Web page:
NASCAR revamped its penalty system on Tuesday with offenses now carrying specific sanctions, ranging from a loss of practice time for minor infractions to 150-point deductions for the most serious.
Under NASCAR’s former penalty system, there were no specific sanctions tied to certain offenses. Executives hinted a new deterrence model was coming last year, when the series rolled out plans for a wide-ranging transformation of its competition model.
NASCAR’s revamped Deterrence System classifies six different levels of penalties, with fines and point deductions increasing as infractions become more severe. The structure also allows the sanctioning body to hit repeat offenders with a multiplier that could increase penalties by 50 percent.
The new system brings with it a new Final Appeals Officer. Bryan Moss, president emeritus of Gulfstream Aerospace, replaces former General Motors executive John Middlebrook as the final decision on penalty disputes.
“NASCAR’s Deterrence System is designed to help maintain the integrity and competitive balance of our sport while sending a clear message that rules violations will not be tolerated,” said Steve O’Donnell, NASCAR’s executive vice president of racing operations. “This is a more transparent and effective model that specifically spells out that ‘X’ infraction equals ‘X’ penalty for technical infractions.”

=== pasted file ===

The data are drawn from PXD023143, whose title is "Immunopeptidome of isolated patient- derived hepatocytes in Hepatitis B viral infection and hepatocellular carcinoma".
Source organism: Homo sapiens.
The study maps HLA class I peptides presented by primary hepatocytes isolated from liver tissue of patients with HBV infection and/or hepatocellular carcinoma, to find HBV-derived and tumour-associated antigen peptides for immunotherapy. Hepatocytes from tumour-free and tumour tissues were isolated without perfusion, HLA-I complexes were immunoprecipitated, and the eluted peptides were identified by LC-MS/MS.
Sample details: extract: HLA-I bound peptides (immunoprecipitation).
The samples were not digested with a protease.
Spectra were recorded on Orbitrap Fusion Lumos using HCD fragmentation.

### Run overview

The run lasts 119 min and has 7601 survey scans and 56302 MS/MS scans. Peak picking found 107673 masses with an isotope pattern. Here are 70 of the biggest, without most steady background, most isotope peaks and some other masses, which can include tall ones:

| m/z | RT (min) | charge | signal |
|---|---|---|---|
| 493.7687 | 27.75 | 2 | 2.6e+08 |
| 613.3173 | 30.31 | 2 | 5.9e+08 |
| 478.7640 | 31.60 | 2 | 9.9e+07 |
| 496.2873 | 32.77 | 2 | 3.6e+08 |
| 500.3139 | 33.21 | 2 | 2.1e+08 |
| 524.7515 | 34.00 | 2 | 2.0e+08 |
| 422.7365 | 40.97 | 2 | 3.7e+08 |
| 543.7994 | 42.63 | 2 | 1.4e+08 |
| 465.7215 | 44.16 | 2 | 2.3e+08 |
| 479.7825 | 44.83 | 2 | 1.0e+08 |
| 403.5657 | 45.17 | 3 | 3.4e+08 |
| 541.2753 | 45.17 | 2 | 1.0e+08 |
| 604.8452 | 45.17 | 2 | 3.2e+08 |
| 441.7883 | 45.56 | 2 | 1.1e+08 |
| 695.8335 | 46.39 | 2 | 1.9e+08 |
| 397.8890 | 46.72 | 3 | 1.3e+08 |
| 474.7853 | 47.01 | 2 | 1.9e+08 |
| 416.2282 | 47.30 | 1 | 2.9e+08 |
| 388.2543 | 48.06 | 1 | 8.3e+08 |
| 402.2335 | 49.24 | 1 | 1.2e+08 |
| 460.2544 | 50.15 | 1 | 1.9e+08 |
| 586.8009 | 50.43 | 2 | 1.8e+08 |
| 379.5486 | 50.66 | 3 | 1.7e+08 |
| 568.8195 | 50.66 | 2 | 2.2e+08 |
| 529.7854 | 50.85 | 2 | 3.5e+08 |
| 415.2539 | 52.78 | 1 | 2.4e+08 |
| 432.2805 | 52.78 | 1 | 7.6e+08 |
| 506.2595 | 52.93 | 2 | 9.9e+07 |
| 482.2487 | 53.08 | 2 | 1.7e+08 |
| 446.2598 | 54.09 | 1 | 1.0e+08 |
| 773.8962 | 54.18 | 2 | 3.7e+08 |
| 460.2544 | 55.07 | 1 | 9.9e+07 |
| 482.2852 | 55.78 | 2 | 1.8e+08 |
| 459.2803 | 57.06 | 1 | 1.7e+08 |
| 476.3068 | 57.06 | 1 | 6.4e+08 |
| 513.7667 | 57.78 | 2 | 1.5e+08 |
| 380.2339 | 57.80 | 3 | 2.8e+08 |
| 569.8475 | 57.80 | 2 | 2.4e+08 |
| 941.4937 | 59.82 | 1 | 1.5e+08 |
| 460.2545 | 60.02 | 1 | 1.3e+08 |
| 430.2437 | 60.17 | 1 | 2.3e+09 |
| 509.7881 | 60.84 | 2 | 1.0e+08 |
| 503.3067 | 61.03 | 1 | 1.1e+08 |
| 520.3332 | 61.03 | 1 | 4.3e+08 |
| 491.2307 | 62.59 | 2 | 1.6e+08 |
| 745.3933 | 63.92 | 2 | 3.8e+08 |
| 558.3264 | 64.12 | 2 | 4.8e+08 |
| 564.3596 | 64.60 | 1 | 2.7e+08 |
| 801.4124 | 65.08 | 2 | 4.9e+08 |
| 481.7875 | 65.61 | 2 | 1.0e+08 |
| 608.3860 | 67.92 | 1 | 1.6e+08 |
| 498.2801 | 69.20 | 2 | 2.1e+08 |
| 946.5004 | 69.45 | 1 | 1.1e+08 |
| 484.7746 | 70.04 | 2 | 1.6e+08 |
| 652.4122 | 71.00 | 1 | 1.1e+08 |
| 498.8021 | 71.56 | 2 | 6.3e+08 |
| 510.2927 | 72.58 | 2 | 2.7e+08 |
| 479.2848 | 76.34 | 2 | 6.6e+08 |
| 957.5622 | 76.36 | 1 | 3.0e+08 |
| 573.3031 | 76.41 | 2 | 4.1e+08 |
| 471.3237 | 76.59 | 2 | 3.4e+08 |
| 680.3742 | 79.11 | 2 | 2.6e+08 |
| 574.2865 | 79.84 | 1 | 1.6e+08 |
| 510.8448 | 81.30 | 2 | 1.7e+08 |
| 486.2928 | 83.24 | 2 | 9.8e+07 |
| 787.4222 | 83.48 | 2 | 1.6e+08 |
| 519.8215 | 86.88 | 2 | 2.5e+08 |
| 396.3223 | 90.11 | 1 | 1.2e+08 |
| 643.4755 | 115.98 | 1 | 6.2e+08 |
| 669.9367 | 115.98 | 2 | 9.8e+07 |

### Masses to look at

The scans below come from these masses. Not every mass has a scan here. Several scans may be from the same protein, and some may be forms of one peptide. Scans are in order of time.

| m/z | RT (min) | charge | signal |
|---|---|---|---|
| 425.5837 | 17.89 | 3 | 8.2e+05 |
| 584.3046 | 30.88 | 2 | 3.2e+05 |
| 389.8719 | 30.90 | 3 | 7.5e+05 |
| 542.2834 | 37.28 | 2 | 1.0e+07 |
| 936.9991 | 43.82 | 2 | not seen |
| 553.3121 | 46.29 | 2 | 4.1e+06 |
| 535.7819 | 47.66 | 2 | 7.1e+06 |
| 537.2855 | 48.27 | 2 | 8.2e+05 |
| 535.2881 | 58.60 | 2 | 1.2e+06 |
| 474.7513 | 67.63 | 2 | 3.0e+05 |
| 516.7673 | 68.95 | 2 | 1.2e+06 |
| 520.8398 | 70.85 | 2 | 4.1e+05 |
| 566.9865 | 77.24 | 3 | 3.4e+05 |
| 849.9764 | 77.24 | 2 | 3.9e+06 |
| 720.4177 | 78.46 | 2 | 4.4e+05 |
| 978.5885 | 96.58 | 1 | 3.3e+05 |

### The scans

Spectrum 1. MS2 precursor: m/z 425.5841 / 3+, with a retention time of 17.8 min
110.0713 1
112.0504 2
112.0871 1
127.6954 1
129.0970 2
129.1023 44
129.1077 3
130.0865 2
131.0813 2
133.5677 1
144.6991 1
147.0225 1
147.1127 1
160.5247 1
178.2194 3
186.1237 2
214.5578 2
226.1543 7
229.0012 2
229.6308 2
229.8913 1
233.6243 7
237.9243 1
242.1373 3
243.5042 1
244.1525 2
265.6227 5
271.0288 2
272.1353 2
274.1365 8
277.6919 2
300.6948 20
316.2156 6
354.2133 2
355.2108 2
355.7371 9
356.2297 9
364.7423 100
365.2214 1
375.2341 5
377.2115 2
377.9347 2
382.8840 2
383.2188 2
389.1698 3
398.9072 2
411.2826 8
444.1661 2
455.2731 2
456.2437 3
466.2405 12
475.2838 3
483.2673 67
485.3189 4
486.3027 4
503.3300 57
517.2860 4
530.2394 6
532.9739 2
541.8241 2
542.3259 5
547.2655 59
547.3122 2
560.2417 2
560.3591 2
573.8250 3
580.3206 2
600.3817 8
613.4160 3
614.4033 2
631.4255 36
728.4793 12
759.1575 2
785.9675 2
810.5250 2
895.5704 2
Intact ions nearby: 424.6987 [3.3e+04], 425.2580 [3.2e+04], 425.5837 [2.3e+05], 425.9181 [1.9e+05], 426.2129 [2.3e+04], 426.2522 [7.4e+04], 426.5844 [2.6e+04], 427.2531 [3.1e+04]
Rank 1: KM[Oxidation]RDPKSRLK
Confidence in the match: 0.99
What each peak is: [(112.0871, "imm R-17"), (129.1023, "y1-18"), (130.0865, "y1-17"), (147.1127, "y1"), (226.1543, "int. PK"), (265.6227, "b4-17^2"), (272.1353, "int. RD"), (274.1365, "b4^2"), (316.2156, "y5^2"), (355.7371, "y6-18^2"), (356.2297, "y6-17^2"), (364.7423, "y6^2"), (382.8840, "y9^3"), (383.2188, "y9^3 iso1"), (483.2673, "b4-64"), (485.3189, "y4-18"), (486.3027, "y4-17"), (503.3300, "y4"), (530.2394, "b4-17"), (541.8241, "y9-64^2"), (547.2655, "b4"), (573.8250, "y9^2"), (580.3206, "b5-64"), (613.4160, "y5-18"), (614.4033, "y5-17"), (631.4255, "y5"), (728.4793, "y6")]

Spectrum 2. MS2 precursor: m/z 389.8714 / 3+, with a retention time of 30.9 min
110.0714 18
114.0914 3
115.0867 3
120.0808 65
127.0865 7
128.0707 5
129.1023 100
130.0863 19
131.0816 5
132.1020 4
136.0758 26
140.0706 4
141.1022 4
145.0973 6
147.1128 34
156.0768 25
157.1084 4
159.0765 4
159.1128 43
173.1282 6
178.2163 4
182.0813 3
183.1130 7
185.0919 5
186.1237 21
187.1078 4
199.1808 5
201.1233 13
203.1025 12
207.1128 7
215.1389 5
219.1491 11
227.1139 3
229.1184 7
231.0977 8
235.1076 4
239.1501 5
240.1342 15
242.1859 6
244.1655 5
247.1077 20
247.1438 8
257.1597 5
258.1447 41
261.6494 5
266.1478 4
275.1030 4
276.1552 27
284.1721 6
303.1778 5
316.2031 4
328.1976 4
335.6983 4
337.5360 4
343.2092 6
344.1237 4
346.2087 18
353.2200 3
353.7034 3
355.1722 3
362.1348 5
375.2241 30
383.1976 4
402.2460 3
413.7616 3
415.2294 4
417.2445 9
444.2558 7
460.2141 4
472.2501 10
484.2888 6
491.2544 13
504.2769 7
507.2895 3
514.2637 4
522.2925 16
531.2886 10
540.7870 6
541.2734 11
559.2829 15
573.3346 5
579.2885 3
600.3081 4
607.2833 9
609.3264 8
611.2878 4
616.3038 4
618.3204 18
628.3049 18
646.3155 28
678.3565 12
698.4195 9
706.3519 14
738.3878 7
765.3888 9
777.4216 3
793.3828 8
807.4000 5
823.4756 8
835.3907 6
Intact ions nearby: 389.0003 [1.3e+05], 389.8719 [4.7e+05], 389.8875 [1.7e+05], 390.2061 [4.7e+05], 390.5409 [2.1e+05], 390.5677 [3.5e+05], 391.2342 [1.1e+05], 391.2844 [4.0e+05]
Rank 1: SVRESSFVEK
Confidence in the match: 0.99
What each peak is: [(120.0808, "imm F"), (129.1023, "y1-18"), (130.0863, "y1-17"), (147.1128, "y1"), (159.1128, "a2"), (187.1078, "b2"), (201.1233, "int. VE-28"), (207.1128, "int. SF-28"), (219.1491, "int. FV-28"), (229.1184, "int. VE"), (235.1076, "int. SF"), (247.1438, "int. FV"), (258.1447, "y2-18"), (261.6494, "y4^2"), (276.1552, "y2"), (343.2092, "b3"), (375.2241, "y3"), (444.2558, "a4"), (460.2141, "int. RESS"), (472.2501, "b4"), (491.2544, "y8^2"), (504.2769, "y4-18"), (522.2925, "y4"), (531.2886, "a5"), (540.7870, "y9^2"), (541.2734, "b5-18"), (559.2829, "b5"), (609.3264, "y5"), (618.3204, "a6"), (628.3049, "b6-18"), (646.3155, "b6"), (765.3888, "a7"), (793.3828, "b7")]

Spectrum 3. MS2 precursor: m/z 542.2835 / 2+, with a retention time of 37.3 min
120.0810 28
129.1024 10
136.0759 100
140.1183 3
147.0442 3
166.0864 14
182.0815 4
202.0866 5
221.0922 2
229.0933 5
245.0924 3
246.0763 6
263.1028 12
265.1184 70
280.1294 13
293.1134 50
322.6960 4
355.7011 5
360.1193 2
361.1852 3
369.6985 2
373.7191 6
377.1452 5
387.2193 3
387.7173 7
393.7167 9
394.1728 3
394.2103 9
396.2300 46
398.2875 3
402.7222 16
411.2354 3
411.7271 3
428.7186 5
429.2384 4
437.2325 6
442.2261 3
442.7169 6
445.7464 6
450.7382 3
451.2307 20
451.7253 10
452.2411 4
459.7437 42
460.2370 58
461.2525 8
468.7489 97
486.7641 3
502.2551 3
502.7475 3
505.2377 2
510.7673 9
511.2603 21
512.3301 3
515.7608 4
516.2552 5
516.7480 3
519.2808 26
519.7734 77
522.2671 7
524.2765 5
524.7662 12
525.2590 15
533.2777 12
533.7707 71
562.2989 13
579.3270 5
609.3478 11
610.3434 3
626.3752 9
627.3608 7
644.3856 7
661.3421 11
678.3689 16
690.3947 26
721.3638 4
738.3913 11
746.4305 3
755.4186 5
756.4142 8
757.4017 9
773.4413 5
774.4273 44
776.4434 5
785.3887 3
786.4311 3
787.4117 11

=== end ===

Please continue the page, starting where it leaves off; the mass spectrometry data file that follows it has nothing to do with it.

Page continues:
The changes will be incorporated into the 2014 rule books for all three national series. The revised system is for technical infractions only, with behavioral offenses still handled on a case-by-case basis.
Initial appeals will still be heard by three members of the National Motorsports Appeals Panel, with Moss now the arbiter of any final arguments.
“We believe the appeals process allows for a fair opportunity for our NASCAR members to be heard, and have penalties resolved by an impartial, relevant group of people, and potentially a Final Appeals Officer with the ability to handle the complexities inherent in any appeal,” O’Donnell said. “This system has been tailored specifically to fit the needs of our sport.”
The new Deterrence System allows for a warning, and then escalates through six categories of penalties, with the sanctions growing more severe with each step. The lowest level of offense, or “P1,” brings penalties ranging from a loss of track time during practice to community service.
In the Sprint Cup Series, the P2 and P3 levels carry point penalties and/or fines and suspensions, ranging from deductions of 10-15 points, fines from $10,000-$50,000, and crew chief or other team members sidelined for one or more races. Penalties at those levels also carry probation for six months or through the end of the calendar year.
The highest levels of penalties — P4, P5 and P6 — are all-inclusive, involving point deductions, fines, suspensions and probation. A P4 infraction would bring the loss of 25 driver and owner points, a fine of $40,000-$70,000, and a three-race crew chief suspension. At P5, the penalties increase to 50 points, fines of $75,000-$125,000, and a six-race suspension. The highest level of penalty, P6, carries a 150-point deduction along with a fine of $150,000-$200,000, and a six-race suspension to the crew chief.